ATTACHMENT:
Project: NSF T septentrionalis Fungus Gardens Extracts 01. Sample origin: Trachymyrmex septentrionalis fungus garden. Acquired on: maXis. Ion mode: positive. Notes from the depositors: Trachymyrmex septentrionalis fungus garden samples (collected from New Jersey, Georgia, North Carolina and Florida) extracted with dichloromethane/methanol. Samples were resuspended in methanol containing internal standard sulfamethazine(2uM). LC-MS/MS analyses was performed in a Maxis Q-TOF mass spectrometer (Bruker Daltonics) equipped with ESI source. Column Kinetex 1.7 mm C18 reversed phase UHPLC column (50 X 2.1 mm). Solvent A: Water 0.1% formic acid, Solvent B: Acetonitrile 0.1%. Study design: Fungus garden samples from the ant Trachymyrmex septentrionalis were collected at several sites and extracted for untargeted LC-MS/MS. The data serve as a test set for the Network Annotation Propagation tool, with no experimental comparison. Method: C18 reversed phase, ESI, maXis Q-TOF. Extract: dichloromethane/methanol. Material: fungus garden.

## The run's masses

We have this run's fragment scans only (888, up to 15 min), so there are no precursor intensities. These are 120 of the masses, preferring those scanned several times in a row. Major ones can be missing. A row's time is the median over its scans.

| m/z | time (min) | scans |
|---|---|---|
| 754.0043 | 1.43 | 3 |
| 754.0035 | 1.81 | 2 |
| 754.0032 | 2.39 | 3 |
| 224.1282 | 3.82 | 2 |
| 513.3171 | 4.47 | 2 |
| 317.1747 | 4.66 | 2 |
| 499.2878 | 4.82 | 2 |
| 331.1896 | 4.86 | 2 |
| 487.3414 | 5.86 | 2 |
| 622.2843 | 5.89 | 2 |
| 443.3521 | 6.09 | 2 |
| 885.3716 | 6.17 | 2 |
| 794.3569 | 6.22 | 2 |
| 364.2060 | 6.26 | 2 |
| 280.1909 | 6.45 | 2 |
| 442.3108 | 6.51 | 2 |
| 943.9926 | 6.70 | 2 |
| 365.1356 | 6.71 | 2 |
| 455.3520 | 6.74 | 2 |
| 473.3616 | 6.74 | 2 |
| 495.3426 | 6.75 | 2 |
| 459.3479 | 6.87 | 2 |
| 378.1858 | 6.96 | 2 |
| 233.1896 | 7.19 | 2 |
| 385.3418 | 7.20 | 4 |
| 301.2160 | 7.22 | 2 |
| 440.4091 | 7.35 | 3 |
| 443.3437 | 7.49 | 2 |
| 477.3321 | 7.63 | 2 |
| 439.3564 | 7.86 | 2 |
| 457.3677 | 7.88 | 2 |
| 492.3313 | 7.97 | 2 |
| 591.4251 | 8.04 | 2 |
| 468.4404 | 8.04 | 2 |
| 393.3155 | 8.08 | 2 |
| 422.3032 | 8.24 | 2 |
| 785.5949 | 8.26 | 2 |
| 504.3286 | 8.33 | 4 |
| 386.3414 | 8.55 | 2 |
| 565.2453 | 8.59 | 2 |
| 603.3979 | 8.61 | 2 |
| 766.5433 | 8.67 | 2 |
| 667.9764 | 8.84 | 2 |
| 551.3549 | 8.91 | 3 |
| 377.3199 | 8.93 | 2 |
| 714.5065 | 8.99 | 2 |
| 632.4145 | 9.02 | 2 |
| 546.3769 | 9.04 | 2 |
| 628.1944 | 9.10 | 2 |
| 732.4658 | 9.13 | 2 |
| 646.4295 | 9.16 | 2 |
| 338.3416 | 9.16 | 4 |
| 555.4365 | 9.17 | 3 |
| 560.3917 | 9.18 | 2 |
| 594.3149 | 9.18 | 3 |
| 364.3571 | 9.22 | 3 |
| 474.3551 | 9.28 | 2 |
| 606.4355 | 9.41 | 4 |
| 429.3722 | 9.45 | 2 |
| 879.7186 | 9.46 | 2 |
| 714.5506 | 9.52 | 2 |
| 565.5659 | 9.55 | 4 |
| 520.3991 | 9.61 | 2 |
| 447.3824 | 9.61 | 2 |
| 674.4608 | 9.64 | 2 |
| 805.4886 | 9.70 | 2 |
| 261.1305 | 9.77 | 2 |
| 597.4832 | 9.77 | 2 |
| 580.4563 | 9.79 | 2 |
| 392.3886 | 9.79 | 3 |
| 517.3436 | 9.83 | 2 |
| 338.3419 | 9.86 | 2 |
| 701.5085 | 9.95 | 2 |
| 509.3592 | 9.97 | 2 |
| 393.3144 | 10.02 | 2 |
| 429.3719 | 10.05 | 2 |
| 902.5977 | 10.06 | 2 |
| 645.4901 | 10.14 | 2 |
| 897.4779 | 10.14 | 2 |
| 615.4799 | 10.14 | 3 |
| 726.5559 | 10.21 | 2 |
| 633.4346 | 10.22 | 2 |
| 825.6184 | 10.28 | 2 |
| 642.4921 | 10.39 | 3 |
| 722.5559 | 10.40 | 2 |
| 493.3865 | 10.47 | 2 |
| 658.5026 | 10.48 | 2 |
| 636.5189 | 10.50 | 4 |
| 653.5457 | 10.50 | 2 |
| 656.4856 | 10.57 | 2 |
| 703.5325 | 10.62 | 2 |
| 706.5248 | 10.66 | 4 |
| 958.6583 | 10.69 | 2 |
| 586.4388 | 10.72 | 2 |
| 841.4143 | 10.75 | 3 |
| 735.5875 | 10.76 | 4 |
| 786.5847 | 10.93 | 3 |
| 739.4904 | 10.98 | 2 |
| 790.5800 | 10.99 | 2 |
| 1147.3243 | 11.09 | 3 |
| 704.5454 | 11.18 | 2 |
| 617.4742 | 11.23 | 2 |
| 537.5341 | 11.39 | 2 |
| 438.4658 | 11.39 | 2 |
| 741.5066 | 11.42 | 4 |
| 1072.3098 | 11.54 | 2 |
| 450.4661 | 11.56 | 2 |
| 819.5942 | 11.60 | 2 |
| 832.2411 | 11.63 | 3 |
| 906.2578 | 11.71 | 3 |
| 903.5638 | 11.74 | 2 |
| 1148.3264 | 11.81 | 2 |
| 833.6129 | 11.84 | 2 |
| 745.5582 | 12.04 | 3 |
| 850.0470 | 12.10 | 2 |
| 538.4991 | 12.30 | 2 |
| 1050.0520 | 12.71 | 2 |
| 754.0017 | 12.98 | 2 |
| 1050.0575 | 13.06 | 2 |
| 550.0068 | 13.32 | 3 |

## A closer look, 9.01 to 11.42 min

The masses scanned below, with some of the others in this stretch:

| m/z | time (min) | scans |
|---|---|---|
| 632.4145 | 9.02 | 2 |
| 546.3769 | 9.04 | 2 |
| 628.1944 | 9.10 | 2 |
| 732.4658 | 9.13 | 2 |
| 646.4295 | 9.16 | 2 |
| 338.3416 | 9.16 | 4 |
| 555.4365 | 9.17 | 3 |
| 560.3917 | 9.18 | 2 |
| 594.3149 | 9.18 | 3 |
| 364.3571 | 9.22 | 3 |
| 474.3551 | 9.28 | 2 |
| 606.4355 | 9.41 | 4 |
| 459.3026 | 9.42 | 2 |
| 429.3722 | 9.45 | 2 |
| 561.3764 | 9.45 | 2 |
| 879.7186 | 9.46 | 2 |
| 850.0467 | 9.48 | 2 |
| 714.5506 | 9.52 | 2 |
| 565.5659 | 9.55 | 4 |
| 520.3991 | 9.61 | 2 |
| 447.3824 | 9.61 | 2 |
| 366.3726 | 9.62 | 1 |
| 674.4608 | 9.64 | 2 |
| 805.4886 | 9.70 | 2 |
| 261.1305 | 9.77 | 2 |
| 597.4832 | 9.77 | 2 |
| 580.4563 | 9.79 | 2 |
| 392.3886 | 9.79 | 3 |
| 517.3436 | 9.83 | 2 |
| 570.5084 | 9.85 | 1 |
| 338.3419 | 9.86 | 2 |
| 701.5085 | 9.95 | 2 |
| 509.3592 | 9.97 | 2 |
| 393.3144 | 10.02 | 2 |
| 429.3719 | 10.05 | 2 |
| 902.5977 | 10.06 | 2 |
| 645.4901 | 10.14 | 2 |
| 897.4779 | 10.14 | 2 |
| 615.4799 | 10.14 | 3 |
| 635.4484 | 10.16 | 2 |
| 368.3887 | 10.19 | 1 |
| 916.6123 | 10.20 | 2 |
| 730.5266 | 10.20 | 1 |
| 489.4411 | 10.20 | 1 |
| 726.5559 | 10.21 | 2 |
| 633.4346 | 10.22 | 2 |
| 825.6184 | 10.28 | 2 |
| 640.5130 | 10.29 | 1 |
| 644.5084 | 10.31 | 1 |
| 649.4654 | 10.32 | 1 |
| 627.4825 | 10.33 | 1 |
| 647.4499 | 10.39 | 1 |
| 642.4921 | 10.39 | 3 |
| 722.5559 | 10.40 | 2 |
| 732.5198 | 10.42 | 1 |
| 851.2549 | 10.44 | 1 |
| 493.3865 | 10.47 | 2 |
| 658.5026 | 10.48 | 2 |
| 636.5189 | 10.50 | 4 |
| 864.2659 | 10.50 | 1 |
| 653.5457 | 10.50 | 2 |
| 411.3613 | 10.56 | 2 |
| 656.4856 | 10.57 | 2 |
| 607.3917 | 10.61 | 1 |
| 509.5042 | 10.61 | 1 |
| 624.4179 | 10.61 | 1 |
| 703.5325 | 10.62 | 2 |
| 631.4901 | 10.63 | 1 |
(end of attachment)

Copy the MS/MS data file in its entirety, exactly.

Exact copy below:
Project: NSF T septentrionalis Fungus Gardens Extracts 01. Sample origin: Trachymyrmex septentrionalis fungus garden. Acquired on: maXis. Ion mode: positive. Notes from the depositors: Trachymyrmex septentrionalis fungus garden samples (collected from New Jersey, Georgia, North Carolina and Florida) extracted with dichloromethane/methanol. Samples were resuspended in methanol containing internal standard sulfamethazine(2uM). LC-MS/MS analyses was performed in a Maxis Q-TOF mass spectrometer (Bruker Daltonics) equipped with ESI source. Column Kinetex 1.7 mm C18 reversed phase UHPLC column (50 X 2.1 mm). Solvent A: Water 0.1% formic acid, Solvent B: Acetonitrile 0.1%. Study design: Fungus garden samples from the ant Trachymyrmex septentrionalis were collected at several sites and extracted for untargeted LC-MS/MS. The data serve as a test set for the Network Annotation Propagation tool, with no experimental comparison. Method: C18 reversed phase, ESI, maXis Q-TOF. Extract: dichloromethane/methanol. Material: fungus garden.

## The run's masses

We have this run's fragment scans only (888, up to 15 min), so there are no precursor intensities. These are 120 of the masses, preferring those scanned several times in a row. Major ones can be missing. A row's time is the median over its scans.

| m/z | time (min) | scans |
|---|---|---|
| 754.0043 | 1.43 | 3 |
| 754.0035 | 1.81 | 2 |
| 754.0032 | 2.39 | 3 |
| 224.1282 | 3.82 | 2 |
| 513.3171 | 4.47 | 2 |
| 317.1747 | 4.66 | 2 |
| 499.2878 | 4.82 | 2 |
| 331.1896 | 4.86 | 2 |
| 487.3414 | 5.86 | 2 |
| 622.2843 | 5.89 | 2 |
| 443.3521 | 6.09 | 2 |
| 885.3716 | 6.17 | 2 |
| 794.3569 | 6.22 | 2 |
| 364.2060 | 6.26 | 2 |
| 280.1909 | 6.45 | 2 |
| 442.3108 | 6.51 | 2 |
| 943.9926 | 6.70 | 2 |
| 365.1356 | 6.71 | 2 |
| 455.3520 | 6.74 | 2 |
| 473.3616 | 6.74 | 2 |
| 495.3426 | 6.75 | 2 |
| 459.3479 | 6.87 | 2 |
| 378.1858 | 6.96 | 2 |
| 233.1896 | 7.19 | 2 |
| 385.3418 | 7.20 | 4 |
| 301.2160 | 7.22 | 2 |
| 440.4091 | 7.35 | 3 |
| 443.3437 | 7.49 | 2 |
| 477.3321 | 7.63 | 2 |
| 439.3564 | 7.86 | 2 |
| 457.3677 | 7.88 | 2 |
| 492.3313 | 7.97 | 2 |
| 591.4251 | 8.04 | 2 |
| 468.4404 | 8.04 | 2 |
| 393.3155 | 8.08 | 2 |
| 422.3032 | 8.24 | 2 |
| 785.5949 | 8.26 | 2 |
| 504.3286 | 8.33 | 4 |
| 386.3414 | 8.55 | 2 |
| 565.2453 | 8.59 | 2 |
| 603.3979 | 8.61 | 2 |
| 766.5433 | 8.67 | 2 |
| 667.9764 | 8.84 | 2 |
| 551.3549 | 8.91 | 3 |
| 377.3199 | 8.93 | 2 |
| 714.5065 | 8.99 | 2 |
| 632.4145 | 9.02 | 2 |
| 546.3769 | 9.04 | 2 |
| 628.1944 | 9.10 | 2 |
| 732.4658 | 9.13 | 2 |
| 646.4295 | 9.16 | 2 |
| 338.3416 | 9.16 | 4 |
| 555.4365 | 9.17 | 3 |
| 560.3917 | 9.18 | 2 |
| 594.3149 | 9.18 | 3 |
| 364.3571 | 9.22 | 3 |
| 474.3551 | 9.28 | 2 |
| 606.4355 | 9.41 | 4 |
| 429.3722 | 9.45 | 2 |
| 879.7186 | 9.46 | 2 |
| 714.5506 | 9.52 | 2 |
| 565.5659 | 9.55 | 4 |
| 520.3991 | 9.61 | 2 |
| 447.3824 | 9.61 | 2 |
| 674.4608 | 9.64 | 2 |
| 805.4886 | 9.70 | 2 |
| 261.1305 | 9.77 | 2 |
| 597.4832 | 9.77 | 2 |
| 580.4563 | 9.79 | 2 |
| 392.3886 | 9.79 | 3 |
| 517.3436 | 9.83 | 2 |
| 338.3419 | 9.86 | 2 |
| 701.5085 | 9.95 | 2 |
| 509.3592 | 9.97 | 2 |
| 393.3144 | 10.02 | 2 |
| 429.3719 | 10.05 | 2 |
| 902.5977 | 10.06 | 2 |
| 645.4901 | 10.14 | 2 |
| 897.4779 | 10.14 | 2 |
| 615.4799 | 10.14 | 3 |
| 726.5559 | 10.21 | 2 |
| 633.4346 | 10.22 | 2 |
| 825.6184 | 10.28 | 2 |
| 642.4921 | 10.39 | 3 |
| 722.5559 | 10.40 | 2 |
| 493.3865 | 10.47 | 2 |
| 658.5026 | 10.48 | 2 |
| 636.5189 | 10.50 | 4 |
| 653.5457 | 10.50 | 2 |
| 656.4856 | 10.57 | 2 |
| 703.5325 | 10.62 | 2 |
| 706.5248 | 10.66 | 4 |
| 958.6583 | 10.69 | 2 |
| 586.4388 | 10.72 | 2 |
| 841.4143 | 10.75 | 3 |
| 735.5875 | 10.76 | 4 |
| 786.5847 | 10.93 | 3 |
| 739.4904 | 10.98 | 2 |
| 790.5800 | 10.99 | 2 |
| 1147.3243 | 11.09 | 3 |
| 704.5454 | 11.18 | 2 |
| 617.4742 | 11.23 | 2 |
| 537.5341 | 11.39 | 2 |
| 438.4658 | 11.39 | 2 |
| 741.5066 | 11.42 | 4 |
| 1072.3098 | 11.54 | 2 |
| 450.4661 | 11.56 | 2 |
| 819.5942 | 11.60 | 2 |
| 832.2411 | 11.63 | 3 |
| 906.2578 | 11.71 | 3 |
| 903.5638 | 11.74 | 2 |
| 1148.3264 | 11.81 | 2 |
| 833.6129 | 11.84 | 2 |
| 745.5582 | 12.04 | 3 |
| 850.0470 | 12.10 | 2 |
| 538.4991 | 12.30 | 2 |
| 1050.0520 | 12.71 | 2 |
| 754.0017 | 12.98 | 2 |
| 1050.0575 | 13.06 | 2 |
| 550.0068 | 13.32 | 3 |

## A closer look, 9.01 to 11.42 min

The masses scanned below, with some of the others in this stretch:

| m/z | time (min) | scans |
|---|---|---|
| 632.4145 | 9.02 | 2 |
| 546.3769 | 9.04 | 2 |
| 628.1944 | 9.10 | 2 |
| 732.4658 | 9.13 | 2 |
| 646.4295 | 9.16 | 2 |
| 338.3416 | 9.16 | 4 |
| 555.4365 | 9.17 | 3 |
| 560.3917 | 9.18 | 2 |
| 594.3149 | 9.18 | 3 |
| 364.3571 | 9.22 | 3 |
| 474.3551 | 9.28 | 2 |
| 606.4355 | 9.41 | 4 |
| 459.3026 | 9.42 | 2 |
| 429.3722 | 9.45 | 2 |
| 561.3764 | 9.45 | 2 |
| 879.7186 | 9.46 | 2 |
| 850.0467 | 9.48 | 2 |
| 714.5506 | 9.52 | 2 |
| 565.5659 | 9.55 | 4 |
| 520.3991 | 9.61 | 2 |
| 447.3824 | 9.61 | 2 |
| 366.3726 | 9.62 | 1 |
| 674.4608 | 9.64 | 2 |
| 805.4886 | 9.70 | 2 |
| 261.1305 | 9.77 | 2 |
| 597.4832 | 9.77 | 2 |
| 580.4563 | 9.79 | 2 |
| 392.3886 | 9.79 | 3 |
| 517.3436 | 9.83 | 2 |
| 570.5084 | 9.85 | 1 |
| 338.3419 | 9.86 | 2 |
| 701.5085 | 9.95 | 2 |
| 509.3592 | 9.97 | 2 |
| 393.3144 | 10.02 | 2 |
| 429.3719 | 10.05 | 2 |
| 902.5977 | 10.06 | 2 |
| 645.4901 | 10.14 | 2 |
| 897.4779 | 10.14 | 2 |
| 615.4799 | 10.14 | 3 |
| 635.4484 | 10.16 | 2 |
| 368.3887 | 10.19 | 1 |
| 916.6123 | 10.20 | 2 |
| 730.5266 | 10.20 | 1 |
| 489.4411 | 10.20 | 1 |
| 726.5559 | 10.21 | 2 |
| 633.4346 | 10.22 | 2 |
| 825.6184 | 10.28 | 2 |
| 640.5130 | 10.29 | 1 |
| 644.5084 | 10.31 | 1 |
| 649.4654 | 10.32 | 1 |
| 627.4825 | 10.33 | 1 |
| 647.4499 | 10.39 | 1 |
| 642.4921 | 10.39 | 3 |
| 722.5559 | 10.40 | 2 |
| 732.5198 | 10.42 | 1 |
| 851.2549 | 10.44 | 1 |
| 493.3865 | 10.47 | 2 |
| 658.5026 | 10.48 | 2 |
| 636.5189 | 10.50 | 4 |
| 864.2659 | 10.50 | 1 |
| 653.5457 | 10.50 | 2 |
| 411.3613 | 10.56 | 2 |
| 656.4856 | 10.57 | 2 |
| 607.3917 | 10.61 | 1 |
| 509.5042 | 10.61 | 1 |
| 624.4179 | 10.61 | 1 |
| 703.5325 | 10.62 | 2 |
| 631.4901 | 10.63 | 1 |